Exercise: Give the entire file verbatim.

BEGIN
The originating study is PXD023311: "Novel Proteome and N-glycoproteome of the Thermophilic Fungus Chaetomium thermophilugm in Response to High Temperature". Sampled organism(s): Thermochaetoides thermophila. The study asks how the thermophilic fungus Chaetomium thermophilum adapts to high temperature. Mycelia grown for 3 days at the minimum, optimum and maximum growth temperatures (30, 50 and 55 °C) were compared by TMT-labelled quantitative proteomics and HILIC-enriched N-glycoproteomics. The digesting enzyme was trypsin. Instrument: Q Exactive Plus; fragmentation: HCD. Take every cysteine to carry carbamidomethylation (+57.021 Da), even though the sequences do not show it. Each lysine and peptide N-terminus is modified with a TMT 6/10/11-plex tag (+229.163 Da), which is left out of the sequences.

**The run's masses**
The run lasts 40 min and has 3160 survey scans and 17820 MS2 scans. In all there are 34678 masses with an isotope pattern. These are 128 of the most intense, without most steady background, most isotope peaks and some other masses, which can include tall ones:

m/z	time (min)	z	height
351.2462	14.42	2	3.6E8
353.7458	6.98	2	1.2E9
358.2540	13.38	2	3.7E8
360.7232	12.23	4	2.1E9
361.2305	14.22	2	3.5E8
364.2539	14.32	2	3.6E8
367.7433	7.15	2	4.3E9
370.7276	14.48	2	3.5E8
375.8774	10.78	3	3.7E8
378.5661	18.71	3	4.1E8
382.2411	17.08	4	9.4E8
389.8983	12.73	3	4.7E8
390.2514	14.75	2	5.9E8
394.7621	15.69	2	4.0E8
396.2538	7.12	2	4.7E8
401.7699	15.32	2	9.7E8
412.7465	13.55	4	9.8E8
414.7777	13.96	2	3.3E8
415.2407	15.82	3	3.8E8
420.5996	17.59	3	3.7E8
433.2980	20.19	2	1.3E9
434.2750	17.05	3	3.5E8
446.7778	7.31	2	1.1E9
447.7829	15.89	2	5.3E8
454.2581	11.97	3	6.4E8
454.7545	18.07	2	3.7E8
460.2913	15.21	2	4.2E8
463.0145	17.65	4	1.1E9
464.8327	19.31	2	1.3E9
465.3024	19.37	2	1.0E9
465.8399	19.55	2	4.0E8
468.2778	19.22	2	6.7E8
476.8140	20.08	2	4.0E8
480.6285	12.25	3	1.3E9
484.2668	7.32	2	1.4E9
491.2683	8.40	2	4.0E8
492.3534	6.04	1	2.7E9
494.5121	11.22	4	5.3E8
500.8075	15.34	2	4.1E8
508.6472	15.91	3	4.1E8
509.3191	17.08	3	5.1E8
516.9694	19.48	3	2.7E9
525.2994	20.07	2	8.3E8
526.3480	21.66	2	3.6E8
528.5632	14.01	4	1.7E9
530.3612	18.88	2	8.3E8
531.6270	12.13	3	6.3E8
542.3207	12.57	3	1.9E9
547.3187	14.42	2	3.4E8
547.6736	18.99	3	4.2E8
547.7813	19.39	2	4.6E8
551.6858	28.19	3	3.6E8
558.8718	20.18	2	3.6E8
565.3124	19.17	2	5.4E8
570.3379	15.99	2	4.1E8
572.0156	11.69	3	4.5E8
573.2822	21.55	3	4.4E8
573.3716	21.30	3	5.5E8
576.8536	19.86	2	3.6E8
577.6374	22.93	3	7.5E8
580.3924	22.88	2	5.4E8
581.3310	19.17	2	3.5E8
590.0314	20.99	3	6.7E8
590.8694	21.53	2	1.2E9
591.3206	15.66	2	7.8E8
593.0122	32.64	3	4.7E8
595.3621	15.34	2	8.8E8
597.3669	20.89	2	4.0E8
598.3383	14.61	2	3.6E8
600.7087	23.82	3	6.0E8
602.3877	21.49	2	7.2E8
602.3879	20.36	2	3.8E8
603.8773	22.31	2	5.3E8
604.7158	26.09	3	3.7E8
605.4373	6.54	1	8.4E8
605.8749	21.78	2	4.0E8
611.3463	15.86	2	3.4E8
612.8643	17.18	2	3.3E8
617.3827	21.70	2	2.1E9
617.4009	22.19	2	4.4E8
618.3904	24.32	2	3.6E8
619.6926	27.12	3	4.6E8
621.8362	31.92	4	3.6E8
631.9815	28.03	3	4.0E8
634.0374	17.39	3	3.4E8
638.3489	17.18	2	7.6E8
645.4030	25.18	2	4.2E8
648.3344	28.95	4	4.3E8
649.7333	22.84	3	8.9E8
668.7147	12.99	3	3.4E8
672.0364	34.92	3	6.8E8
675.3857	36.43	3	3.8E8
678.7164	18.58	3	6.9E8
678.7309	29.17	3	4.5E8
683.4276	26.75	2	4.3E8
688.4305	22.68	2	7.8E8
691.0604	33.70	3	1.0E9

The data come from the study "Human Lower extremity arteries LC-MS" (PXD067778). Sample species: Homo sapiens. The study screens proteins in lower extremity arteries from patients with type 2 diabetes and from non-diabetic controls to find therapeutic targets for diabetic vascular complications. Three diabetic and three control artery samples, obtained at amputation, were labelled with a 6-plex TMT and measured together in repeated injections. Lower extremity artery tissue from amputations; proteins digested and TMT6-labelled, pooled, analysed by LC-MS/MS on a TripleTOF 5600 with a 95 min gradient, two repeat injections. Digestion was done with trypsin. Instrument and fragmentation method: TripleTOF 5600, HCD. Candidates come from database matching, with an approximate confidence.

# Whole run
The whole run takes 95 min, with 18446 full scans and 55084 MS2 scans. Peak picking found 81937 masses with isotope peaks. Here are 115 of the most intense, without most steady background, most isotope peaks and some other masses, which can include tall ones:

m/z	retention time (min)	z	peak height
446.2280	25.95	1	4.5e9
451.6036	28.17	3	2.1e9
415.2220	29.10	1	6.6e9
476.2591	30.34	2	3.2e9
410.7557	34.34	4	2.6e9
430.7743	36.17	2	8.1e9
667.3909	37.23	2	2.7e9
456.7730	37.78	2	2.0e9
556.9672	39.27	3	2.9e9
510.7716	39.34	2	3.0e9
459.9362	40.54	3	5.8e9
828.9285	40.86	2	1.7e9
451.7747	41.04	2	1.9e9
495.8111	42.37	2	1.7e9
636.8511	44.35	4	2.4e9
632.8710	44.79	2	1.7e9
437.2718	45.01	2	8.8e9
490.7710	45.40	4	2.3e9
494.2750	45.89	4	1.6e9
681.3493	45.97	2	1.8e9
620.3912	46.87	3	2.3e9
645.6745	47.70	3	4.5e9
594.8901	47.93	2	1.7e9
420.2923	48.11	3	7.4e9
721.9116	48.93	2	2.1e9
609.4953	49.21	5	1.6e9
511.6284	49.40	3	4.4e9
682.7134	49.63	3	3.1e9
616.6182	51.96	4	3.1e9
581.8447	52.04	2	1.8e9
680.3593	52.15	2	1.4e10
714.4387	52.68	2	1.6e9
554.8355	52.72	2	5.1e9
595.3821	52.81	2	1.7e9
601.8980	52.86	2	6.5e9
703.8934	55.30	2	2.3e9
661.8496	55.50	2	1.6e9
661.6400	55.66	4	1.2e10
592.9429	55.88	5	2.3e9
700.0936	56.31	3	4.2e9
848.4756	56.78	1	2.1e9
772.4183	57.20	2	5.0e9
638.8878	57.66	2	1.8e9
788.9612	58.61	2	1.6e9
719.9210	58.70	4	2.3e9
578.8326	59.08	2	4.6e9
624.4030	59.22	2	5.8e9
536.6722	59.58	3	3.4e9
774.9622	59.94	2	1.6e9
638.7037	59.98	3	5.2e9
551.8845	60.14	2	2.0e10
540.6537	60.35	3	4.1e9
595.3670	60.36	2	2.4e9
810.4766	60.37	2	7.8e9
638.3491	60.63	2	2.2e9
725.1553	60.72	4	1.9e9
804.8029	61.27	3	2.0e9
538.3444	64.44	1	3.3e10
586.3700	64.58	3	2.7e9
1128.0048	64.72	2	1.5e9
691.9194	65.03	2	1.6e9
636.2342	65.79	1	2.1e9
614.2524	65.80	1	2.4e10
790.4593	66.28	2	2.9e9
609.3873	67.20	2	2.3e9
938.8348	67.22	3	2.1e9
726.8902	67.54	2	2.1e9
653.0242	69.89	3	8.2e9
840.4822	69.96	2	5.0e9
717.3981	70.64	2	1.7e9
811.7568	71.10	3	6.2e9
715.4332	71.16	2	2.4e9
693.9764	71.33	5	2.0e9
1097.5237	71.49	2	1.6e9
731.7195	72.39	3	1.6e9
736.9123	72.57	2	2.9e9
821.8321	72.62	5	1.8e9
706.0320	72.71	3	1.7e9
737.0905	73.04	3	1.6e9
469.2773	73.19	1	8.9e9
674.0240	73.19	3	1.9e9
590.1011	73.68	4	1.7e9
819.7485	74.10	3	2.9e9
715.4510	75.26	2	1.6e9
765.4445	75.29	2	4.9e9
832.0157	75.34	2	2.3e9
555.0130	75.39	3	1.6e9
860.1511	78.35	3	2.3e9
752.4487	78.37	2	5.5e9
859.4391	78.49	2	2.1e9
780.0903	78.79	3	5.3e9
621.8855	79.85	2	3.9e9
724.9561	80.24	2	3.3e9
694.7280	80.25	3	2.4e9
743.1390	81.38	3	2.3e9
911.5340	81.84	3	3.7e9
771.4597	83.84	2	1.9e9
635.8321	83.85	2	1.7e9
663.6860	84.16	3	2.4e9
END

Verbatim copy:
The originating study is PXD023311: "Novel Proteome and N-glycoproteome of the Thermophilic Fungus Chaetomium thermophilugm in Response to High Temperature". Sampled organism(s): Thermochaetoides thermophila. The study asks how the thermophilic fungus Chaetomium thermophilum adapts to high temperature. Mycelia grown for 3 days at the minimum, optimum and maximum growth temperatures (30, 50 and 55 °C) were compared by TMT-labelled quantitative proteomics and HILIC-enriched N-glycoproteomics. The digesting enzyme was trypsin. Instrument: Q Exactive Plus; fragmentation: HCD. Take every cysteine to carry carbamidomethylation (+57.021 Da), even though the sequences do not show it. Each lysine and peptide N-terminus is modified with a TMT 6/10/11-plex tag (+229.163 Da), which is left out of the sequences.

**The run's masses**
The run lasts 40 min and has 3160 survey scans and 17820 MS2 scans. In all there are 34678 masses with an isotope pattern. These are 128 of the most intense, without most steady background, most isotope peaks and some other masses, which can include tall ones:

m/z	time (min)	z	height
351.2462	14.42	2	3.6E8
353.7458	6.98	2	1.2E9
358.2540	13.38	2	3.7E8
360.7232	12.23	4	2.1E9
361.2305	14.22	2	3.5E8
364.2539	14.32	2	3.6E8
367.7433	7.15	2	4.3E9
370.7276	14.48	2	3.5E8
375.8774	10.78	3	3.7E8
378.5661	18.71	3	4.1E8
382.2411	17.08	4	9.4E8
389.8983	12.73	3	4.7E8
390.2514	14.75	2	5.9E8
394.7621	15.69	2	4.0E8
396.2538	7.12	2	4.7E8
401.7699	15.32	2	9.7E8
412.7465	13.55	4	9.8E8
414.7777	13.96	2	3.3E8
415.2407	15.82	3	3.8E8
420.5996	17.59	3	3.7E8
433.2980	20.19	2	1.3E9
434.2750	17.05	3	3.5E8
446.7778	7.31	2	1.1E9
447.7829	15.89	2	5.3E8
454.2581	11.97	3	6.4E8
454.7545	18.07	2	3.7E8
460.2913	15.21	2	4.2E8
463.0145	17.65	4	1.1E9
464.8327	19.31	2	1.3E9
465.3024	19.37	2	1.0E9
465.8399	19.55	2	4.0E8
468.2778	19.22	2	6.7E8
476.8140	20.08	2	4.0E8
480.6285	12.25	3	1.3E9
484.2668	7.32	2	1.4E9
491.2683	8.40	2	4.0E8
492.3534	6.04	1	2.7E9
494.5121	11.22	4	5.3E8
500.8075	15.34	2	4.1E8
508.6472	15.91	3	4.1E8
509.3191	17.08	3	5.1E8
516.9694	19.48	3	2.7E9
525.2994	20.07	2	8.3E8
526.3480	21.66	2	3.6E8
528.5632	14.01	4	1.7E9
530.3612	18.88	2	8.3E8
531.6270	12.13	3	6.3E8
542.3207	12.57	3	1.9E9
547.3187	14.42	2	3.4E8
547.6736	18.99	3	4.2E8
547.7813	19.39	2	4.6E8
551.6858	28.19	3	3.6E8
558.8718	20.18	2	3.6E8
565.3124	19.17	2	5.4E8
570.3379	15.99	2	4.1E8
572.0156	11.69	3	4.5E8
573.2822	21.55	3	4.4E8
573.3716	21.30	3	5.5E8
576.8536	19.86	2	3.6E8
577.6374	22.93	3	7.5E8
580.3924	22.88	2	5.4E8
581.3310	19.17	2	3.5E8
590.0314	20.99	3	6.7E8
590.8694	21.53	2	1.2E9
591.3206	15.66	2	7.8E8
593.0122	32.64	3	4.7E8
595.3621	15.34	2	8.8E8
597.3669	20.89	2	4.0E8
598.3383	14.61	2	3.6E8
600.7087	23.82	3	6.0E8
602.3877	21.49	2	7.2E8
602.3879	20.36	2	3.8E8
603.8773	22.31	2	5.3E8
604.7158	26.09	3	3.7E8
605.4373	6.54	1	8.4E8
605.8749	21.78	2	4.0E8
611.3463	15.86	2	3.4E8
612.8643	17.18	2	3.3E8
617.3827	21.70	2	2.1E9
617.4009	22.19	2	4.4E8
618.3904	24.32	2	3.6E8
619.6926	27.12	3	4.6E8
621.8362	31.92	4	3.6E8
631.9815	28.03	3	4.0E8
634.0374	17.39	3	3.4E8
638.3489	17.18	2	7.6E8
645.4030	25.18	2	4.2E8
648.3344	28.95	4	4.3E8
649.7333	22.84	3	8.9E8
668.7147	12.99	3	3.4E8
672.0364	34.92	3	6.8E8
675.3857	36.43	3	3.8E8
678.7164	18.58	3	6.9E8
678.7309	29.17	3	4.5E8
683.4276	26.75	2	4.3E8
688.4305	22.68	2	7.8E8
691.0604	33.70	3	1.0E9

The data come from the study "Human Lower extremity arteries LC-MS" (PXD067778). Sample species: Homo sapiens. The study screens proteins in lower extremity arteries from patients with type 2 diabetes and from non-diabetic controls to find therapeutic targets for diabetic vascular complications. Three diabetic and three control artery samples, obtained at amputation, were labelled with a 6-plex TMT and measured together in repeated injections. Lower extremity artery tissue from amputations; proteins digested and TMT6-labelled, pooled, analysed by LC-MS/MS on a TripleTOF 5600 with a 95 min gradient, two repeat injections. Digestion was done with trypsin. Instrument and fragmentation method: TripleTOF 5600, HCD. Candidates come from database matching, with an approximate confidence.

# Whole run
The whole run takes 95 min, with 18446 full scans and 55084 MS2 scans. Peak picking found 81937 masses with isotope peaks. Here are 115 of the most intense, without most steady background, most isotope peaks and some other masses, which can include tall ones:

m/z	retention time (min)	z	peak height
446.2280	25.95	1	4.5e9
451.6036	28.17	3	2.1e9
415.2220	29.10	1	6.6e9
476.2591	30.34	2	3.2e9
410.7557	34.34	4	2.6e9
430.7743	36.17	2	8.1e9
667.3909	37.23	2	2.7e9
456.7730	37.78	2	2.0e9
556.9672	39.27	3	2.9e9
510.7716	39.34	2	3.0e9
459.9362	40.54	3	5.8e9
828.9285	40.86	2	1.7e9
451.7747	41.04	2	1.9e9
495.8111	42.37	2	1.7e9
636.8511	44.35	4	2.4e9
632.8710	44.79	2	1.7e9
437.2718	45.01	2	8.8e9
490.7710	45.40	4	2.3e9
494.2750	45.89	4	1.6e9
681.3493	45.97	2	1.8e9
620.3912	46.87	3	2.3e9
645.6745	47.70	3	4.5e9
594.8901	47.93	2	1.7e9
420.2923	48.11	3	7.4e9
721.9116	48.93	2	2.1e9
609.4953	49.21	5	1.6e9
511.6284	49.40	3	4.4e9
682.7134	49.63	3	3.1e9
616.6182	51.96	4	3.1e9
581.8447	52.04	2	1.8e9
680.3593	52.15	2	1.4e10
714.4387	52.68	2	1.6e9
554.8355	52.72	2	5.1e9
595.3821	52.81	2	1.7e9
601.8980	52.86	2	6.5e9
703.8934	55.30	2	2.3e9
661.8496	55.50	2	1.6e9
661.6400	55.66	4	1.2e10
592.9429	55.88	5	2.3e9
700.0936	56.31	3	4.2e9
848.4756	56.78	1	2.1e9
772.4183	57.20	2	5.0e9
638.8878	57.66	2	1.8e9
788.9612	58.61	2	1.6e9
719.9210	58.70	4	2.3e9
578.8326	59.08	2	4.6e9
624.4030	59.22	2	5.8e9
536.6722	59.58	3	3.4e9
774.9622	59.94	2	1.6e9
638.7037	59.98	3	5.2e9
551.8845	60.14	2	2.0e10
540.6537	60.35	3	4.1e9
595.3670	60.36	2	2.4e9
810.4766	60.37	2	7.8e9
638.3491	60.63	2	2.2e9
725.1553	60.72	4	1.9e9
804.8029	61.27	3	2.0e9
538.3444	64.44	1	3.3e10
586.3700	64.58	3	2.7e9
1128.0048	64.72	2	1.5e9
691.9194	65.03	2	1.6e9
636.2342	65.79	1	2.1e9
614.2524	65.80	1	2.4e10
790.4593	66.28	2	2.9e9
609.3873	67.20	2	2.3e9
938.8348	67.22	3	2.1e9
726.8902	67.54	2	2.1e9
653.0242	69.89	3	8.2e9
840.4822	69.96	2	5.0e9
717.3981	70.64	2	1.7e9
811.7568	71.10	3	6.2e9
715.4332	71.16	2	2.4e9
693.9764	71.33	5	2.0e9
1097.5237	71.49	2	1.6e9
731.7195	72.39	3	1.6e9
736.9123	72.57	2	2.9e9
821.8321	72.62	5	1.8e9
706.0320	72.71	3	1.7e9
737.0905	73.04	3	1.6e9
469.2773	73.19	1	8.9e9
674.0240	73.19	3	1.9e9
590.1011	73.68	4	1.7e9
819.7485	74.10	3	2.9e9
715.4510	75.26	2	1.6e9
765.4445	75.29	2	4.9e9
832.0157	75.34	2	2.3e9
555.0130	75.39	3	1.6e9
860.1511	78.35	3	2.3e9
752.4487	78.37	2	5.5e9
859.4391	78.49	2	2.1e9
780.0903	78.79	3	5.3e9
621.8855	79.85	2	3.9e9
724.9561	80.24	2	3.3e9
694.7280	80.25	3	2.4e9
743.1390	81.38	3	2.3e9
911.5340	81.84	3	3.7e9
771.4597	83.84	2	1.9e9
635.8321	83.85	2	1.7e9
663.6860	84.16	3	2.4e9